An employee’s sexual harassment of a co-worker was not serious enough to warrant dismissal, according to the Alberta Court of Queen’s Bench.
Sean Hodgins was the director of operations for St. John Ambulance in Alberta. He had been promoted from manager of the Calgary branch and was viewed as an important and valuable asset to the organization.
As a director, Hodgins was given the organization’s policies and procedures relating to dismissal, including a sexual harassment policy which was revised and came into effect in 2003. Senior staff were trained on the new policy at a meeting on Nov. 29, 2003. Coming out of the training, Hodgins believed one was guilty of harassment only if the offender knew his behaviour was harassing.
On Jan. 14, 2004, an employee at the Edmonton branch, which Hodgins had been overseeing in the interim until a new manager could be appointed, submitted a complaint in writing to the CEO stemming from four events at a branch Christmas party held on Dec. 4, 2003.
The employee said she overheard Hodgins say the woman who drove him to the party was the youngest person to have gotten his pants off that fast in a long time. She also said Hodgins had repeatedly told her how nice her hair looked, which made her uncomfortable. Later, he came up to her and her husband, put his arm around her, asked for a ride home and said she wouldn’t have to dump her husband to take him home. Finally, when the partygoers began bowling at the party, her husband made a comment about her behind which Hodgins repeated with his hands in the air, which embarrassed her.
Though she had avoided Hodgins since the party, the employee specified in her complaint she didn’t feel threatened in her job and she just wanted his behaviour to change so their relationship would return to the good-natured friendship they had before the party.
Hodgins was not aware any of these situations had made the employee feel uncomfortable and didn’t find out until he was informed of the complaint on Jan. 16, 2004. At that time, the St. John Ambulance CEO met with him and asked him if he remembered making the comments. Hodgins said he didn’t remember specifically, he didn’t intend to harass the employee and wanted to talk to her. The CEO refused as he wanted to keep her identity secret. He told Hodgins he had a choice to resign or be terminated since he likely wouldn’t want to continue to work in a poisoned environment. He was given until the following Monday to make his decision. However, Hodgins thought he’d been given an additional option: To stay and work in “an uncomfortable environment.”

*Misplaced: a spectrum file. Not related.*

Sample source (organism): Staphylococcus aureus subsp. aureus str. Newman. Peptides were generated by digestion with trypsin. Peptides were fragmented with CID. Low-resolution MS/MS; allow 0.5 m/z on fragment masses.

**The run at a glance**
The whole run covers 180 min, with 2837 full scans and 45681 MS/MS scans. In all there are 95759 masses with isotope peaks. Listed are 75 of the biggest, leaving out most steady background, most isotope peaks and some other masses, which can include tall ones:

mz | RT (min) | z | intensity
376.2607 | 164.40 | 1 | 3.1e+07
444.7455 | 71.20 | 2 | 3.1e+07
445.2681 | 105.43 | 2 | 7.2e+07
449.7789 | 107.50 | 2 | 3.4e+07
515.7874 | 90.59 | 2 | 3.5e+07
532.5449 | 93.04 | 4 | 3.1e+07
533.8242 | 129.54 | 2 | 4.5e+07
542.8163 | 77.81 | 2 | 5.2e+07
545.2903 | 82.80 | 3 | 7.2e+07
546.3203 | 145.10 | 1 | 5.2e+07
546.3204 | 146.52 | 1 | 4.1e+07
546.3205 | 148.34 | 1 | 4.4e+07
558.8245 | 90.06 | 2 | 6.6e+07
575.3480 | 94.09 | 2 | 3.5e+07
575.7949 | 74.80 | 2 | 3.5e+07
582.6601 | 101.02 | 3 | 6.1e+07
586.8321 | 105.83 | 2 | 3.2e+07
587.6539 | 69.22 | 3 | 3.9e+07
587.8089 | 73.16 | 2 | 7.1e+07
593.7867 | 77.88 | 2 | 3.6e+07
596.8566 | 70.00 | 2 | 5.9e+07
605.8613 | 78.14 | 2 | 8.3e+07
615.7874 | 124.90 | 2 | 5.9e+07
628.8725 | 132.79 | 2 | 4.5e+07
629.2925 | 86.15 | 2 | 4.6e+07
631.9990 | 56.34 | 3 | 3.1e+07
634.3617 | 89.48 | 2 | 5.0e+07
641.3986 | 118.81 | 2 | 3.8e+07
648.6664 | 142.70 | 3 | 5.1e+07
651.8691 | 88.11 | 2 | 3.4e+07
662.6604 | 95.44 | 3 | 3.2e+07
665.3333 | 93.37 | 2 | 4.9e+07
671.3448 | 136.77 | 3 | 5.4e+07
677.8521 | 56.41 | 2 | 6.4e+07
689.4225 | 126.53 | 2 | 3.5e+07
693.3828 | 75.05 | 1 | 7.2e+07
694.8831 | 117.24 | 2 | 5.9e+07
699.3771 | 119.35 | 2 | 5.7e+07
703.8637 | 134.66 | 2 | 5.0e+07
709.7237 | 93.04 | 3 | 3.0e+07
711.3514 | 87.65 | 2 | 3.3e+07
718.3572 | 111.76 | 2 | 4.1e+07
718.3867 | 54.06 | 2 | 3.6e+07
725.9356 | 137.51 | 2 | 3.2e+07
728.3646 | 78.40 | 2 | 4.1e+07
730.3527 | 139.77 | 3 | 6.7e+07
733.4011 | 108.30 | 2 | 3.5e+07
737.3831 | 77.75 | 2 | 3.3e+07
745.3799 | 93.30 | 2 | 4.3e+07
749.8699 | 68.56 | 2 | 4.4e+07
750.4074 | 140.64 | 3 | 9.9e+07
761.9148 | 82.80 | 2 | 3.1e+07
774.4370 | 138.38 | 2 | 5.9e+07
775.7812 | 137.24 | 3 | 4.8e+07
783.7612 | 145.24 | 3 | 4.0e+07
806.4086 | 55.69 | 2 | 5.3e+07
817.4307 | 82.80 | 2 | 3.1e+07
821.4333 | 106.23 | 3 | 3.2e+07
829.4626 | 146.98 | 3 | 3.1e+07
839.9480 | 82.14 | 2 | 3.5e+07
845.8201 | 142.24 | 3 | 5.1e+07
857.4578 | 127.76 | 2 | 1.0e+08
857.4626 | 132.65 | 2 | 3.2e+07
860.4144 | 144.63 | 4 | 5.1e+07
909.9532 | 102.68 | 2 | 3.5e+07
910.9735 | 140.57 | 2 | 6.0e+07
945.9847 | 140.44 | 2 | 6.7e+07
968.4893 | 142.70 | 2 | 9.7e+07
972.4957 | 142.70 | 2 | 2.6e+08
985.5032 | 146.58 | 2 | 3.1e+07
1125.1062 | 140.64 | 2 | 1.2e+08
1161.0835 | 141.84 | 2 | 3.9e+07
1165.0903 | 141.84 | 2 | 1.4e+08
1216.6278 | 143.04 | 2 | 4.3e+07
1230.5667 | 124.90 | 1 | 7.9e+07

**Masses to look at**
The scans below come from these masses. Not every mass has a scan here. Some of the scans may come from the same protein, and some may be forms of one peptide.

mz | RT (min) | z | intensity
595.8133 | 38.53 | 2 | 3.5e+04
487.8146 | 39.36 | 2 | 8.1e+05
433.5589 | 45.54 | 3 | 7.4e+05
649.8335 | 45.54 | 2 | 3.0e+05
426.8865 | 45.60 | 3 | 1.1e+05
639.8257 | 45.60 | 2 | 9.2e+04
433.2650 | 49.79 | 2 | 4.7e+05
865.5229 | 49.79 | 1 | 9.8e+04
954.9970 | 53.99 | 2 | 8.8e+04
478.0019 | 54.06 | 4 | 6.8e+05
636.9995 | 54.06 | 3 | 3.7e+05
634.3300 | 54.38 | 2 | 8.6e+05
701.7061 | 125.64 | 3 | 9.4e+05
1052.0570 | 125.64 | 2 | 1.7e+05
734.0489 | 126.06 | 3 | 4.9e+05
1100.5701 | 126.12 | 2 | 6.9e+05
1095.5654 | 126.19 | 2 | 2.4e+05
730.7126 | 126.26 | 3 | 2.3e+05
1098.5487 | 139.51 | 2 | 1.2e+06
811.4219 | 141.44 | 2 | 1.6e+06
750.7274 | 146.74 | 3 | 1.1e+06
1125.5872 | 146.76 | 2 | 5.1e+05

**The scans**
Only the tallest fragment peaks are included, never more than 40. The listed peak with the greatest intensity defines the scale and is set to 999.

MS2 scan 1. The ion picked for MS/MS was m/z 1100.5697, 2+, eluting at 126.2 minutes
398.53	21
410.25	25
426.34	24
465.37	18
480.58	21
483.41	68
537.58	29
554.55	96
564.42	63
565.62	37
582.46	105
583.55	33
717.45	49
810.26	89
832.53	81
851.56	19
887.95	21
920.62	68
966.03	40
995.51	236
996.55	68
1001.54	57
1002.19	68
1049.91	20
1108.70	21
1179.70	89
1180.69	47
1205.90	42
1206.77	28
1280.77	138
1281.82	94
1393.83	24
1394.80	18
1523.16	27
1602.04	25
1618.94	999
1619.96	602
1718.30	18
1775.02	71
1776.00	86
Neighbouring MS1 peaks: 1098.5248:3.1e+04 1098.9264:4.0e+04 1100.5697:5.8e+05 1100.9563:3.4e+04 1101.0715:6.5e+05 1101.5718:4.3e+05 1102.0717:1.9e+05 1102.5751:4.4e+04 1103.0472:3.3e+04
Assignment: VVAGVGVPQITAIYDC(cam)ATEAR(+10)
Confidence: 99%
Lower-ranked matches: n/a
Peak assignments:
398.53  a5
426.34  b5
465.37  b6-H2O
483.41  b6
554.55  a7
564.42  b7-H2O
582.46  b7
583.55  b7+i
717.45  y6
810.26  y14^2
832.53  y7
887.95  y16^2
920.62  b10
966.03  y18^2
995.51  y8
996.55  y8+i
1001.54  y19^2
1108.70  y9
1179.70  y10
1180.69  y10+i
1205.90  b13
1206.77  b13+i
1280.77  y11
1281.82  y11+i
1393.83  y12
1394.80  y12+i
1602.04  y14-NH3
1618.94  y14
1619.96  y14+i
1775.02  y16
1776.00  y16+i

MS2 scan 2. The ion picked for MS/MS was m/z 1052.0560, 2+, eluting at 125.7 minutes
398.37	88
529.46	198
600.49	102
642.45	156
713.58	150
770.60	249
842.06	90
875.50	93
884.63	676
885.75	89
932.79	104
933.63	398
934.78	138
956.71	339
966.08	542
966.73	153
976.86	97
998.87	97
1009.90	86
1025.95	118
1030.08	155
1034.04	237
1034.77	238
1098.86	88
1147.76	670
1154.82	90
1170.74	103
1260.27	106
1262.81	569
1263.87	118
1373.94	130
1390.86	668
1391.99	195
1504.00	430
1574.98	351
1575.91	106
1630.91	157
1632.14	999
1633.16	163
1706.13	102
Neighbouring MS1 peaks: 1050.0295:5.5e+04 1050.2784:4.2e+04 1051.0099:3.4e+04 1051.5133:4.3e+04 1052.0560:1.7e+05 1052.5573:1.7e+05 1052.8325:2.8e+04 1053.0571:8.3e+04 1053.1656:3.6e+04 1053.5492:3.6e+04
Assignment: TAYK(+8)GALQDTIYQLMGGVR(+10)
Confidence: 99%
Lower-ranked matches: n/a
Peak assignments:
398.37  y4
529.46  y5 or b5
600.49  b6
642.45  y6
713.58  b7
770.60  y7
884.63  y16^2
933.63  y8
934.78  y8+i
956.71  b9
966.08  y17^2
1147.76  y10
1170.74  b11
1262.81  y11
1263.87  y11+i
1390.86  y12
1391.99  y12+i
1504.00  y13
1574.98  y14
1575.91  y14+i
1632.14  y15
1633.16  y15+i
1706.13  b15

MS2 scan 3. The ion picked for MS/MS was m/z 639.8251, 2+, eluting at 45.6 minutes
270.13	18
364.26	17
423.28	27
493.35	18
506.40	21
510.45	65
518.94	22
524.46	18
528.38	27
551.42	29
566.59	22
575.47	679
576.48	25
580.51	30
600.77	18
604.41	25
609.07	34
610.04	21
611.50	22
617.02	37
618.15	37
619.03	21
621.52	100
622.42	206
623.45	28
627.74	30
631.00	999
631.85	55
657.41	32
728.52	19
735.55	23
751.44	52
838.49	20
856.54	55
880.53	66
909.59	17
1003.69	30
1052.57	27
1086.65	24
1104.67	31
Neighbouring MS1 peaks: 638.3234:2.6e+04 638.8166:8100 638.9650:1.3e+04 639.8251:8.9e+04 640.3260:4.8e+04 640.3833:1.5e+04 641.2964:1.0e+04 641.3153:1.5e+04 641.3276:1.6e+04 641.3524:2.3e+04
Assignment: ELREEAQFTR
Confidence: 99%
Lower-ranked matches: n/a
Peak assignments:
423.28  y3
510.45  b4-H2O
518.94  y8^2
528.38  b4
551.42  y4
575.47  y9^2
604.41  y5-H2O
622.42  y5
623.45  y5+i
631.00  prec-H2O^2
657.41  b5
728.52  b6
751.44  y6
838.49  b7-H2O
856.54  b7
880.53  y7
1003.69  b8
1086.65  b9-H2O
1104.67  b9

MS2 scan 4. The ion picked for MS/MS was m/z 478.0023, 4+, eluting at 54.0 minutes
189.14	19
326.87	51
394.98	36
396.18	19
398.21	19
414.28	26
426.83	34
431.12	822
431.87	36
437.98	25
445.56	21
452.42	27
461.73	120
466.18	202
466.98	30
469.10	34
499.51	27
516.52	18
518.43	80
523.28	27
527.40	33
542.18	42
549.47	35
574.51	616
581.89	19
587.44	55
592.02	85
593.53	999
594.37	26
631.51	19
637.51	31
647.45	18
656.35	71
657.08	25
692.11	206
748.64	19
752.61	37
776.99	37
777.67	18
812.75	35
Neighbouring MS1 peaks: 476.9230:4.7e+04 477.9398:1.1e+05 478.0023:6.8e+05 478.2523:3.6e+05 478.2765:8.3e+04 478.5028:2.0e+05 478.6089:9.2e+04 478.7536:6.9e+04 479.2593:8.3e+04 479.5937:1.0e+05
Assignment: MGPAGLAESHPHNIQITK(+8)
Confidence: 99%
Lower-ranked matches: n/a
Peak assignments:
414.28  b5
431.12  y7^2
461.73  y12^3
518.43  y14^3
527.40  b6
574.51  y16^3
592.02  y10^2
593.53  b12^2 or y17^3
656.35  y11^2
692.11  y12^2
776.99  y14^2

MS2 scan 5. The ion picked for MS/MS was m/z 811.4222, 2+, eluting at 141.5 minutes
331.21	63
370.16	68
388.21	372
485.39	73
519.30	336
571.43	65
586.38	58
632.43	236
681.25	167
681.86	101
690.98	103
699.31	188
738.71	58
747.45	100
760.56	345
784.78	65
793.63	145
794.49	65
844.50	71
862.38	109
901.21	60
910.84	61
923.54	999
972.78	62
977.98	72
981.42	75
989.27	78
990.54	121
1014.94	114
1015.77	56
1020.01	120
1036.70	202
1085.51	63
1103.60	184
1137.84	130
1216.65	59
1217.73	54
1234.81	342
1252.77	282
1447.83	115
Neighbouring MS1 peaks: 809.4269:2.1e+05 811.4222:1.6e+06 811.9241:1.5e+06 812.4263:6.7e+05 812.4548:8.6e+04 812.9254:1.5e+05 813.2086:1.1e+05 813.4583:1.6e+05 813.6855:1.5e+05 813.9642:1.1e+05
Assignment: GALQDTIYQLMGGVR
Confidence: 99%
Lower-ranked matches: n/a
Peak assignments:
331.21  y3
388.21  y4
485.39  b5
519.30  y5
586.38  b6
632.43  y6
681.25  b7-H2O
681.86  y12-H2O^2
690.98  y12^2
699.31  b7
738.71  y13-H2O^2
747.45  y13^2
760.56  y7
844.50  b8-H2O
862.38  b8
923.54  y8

The court found Hodgins’ actions constituted sexual harassment as the policy stated it only had to make the victim uncomfortable, whether the offender knew or not. The exception was the comment she overheard, which wasn’t directed at her. The court also found Hodgins should have been more aware of his behaviour, considering he had just been trained on the organization’s new sexual harassment policy a week earlier.
However, the court didn’t find any indication the work environment suffered.
“The victim did try to avoid Mr. Hodgins, but when they did have contact it seems these events did not prevent them from being able to do their jobs,” the court said. “I think it is significant the victim did not think the conduct was so severe she wanted Mr. Hodgins fired.”
Considering the employee felt the work atmosphere and relationship between them could be restored, the fact Hodgins had no prior disciplinary issues and the acts of harassment were “toward the lower end of the scale,” the court found the employment relationship was not irreparably damaged. As a result, it found termination was too harsh of a disciplinary measure.
The court felt the level of his position and his years of service entitled Hodgins to a notice period of 12 months, which included his annual salary of $90,000 plus an expected bonus of $10,000.
For more information see:
• Hodgins v. St. John Council for Alberta, 2007 CarswellAlta 559 (Alta. Q.B.).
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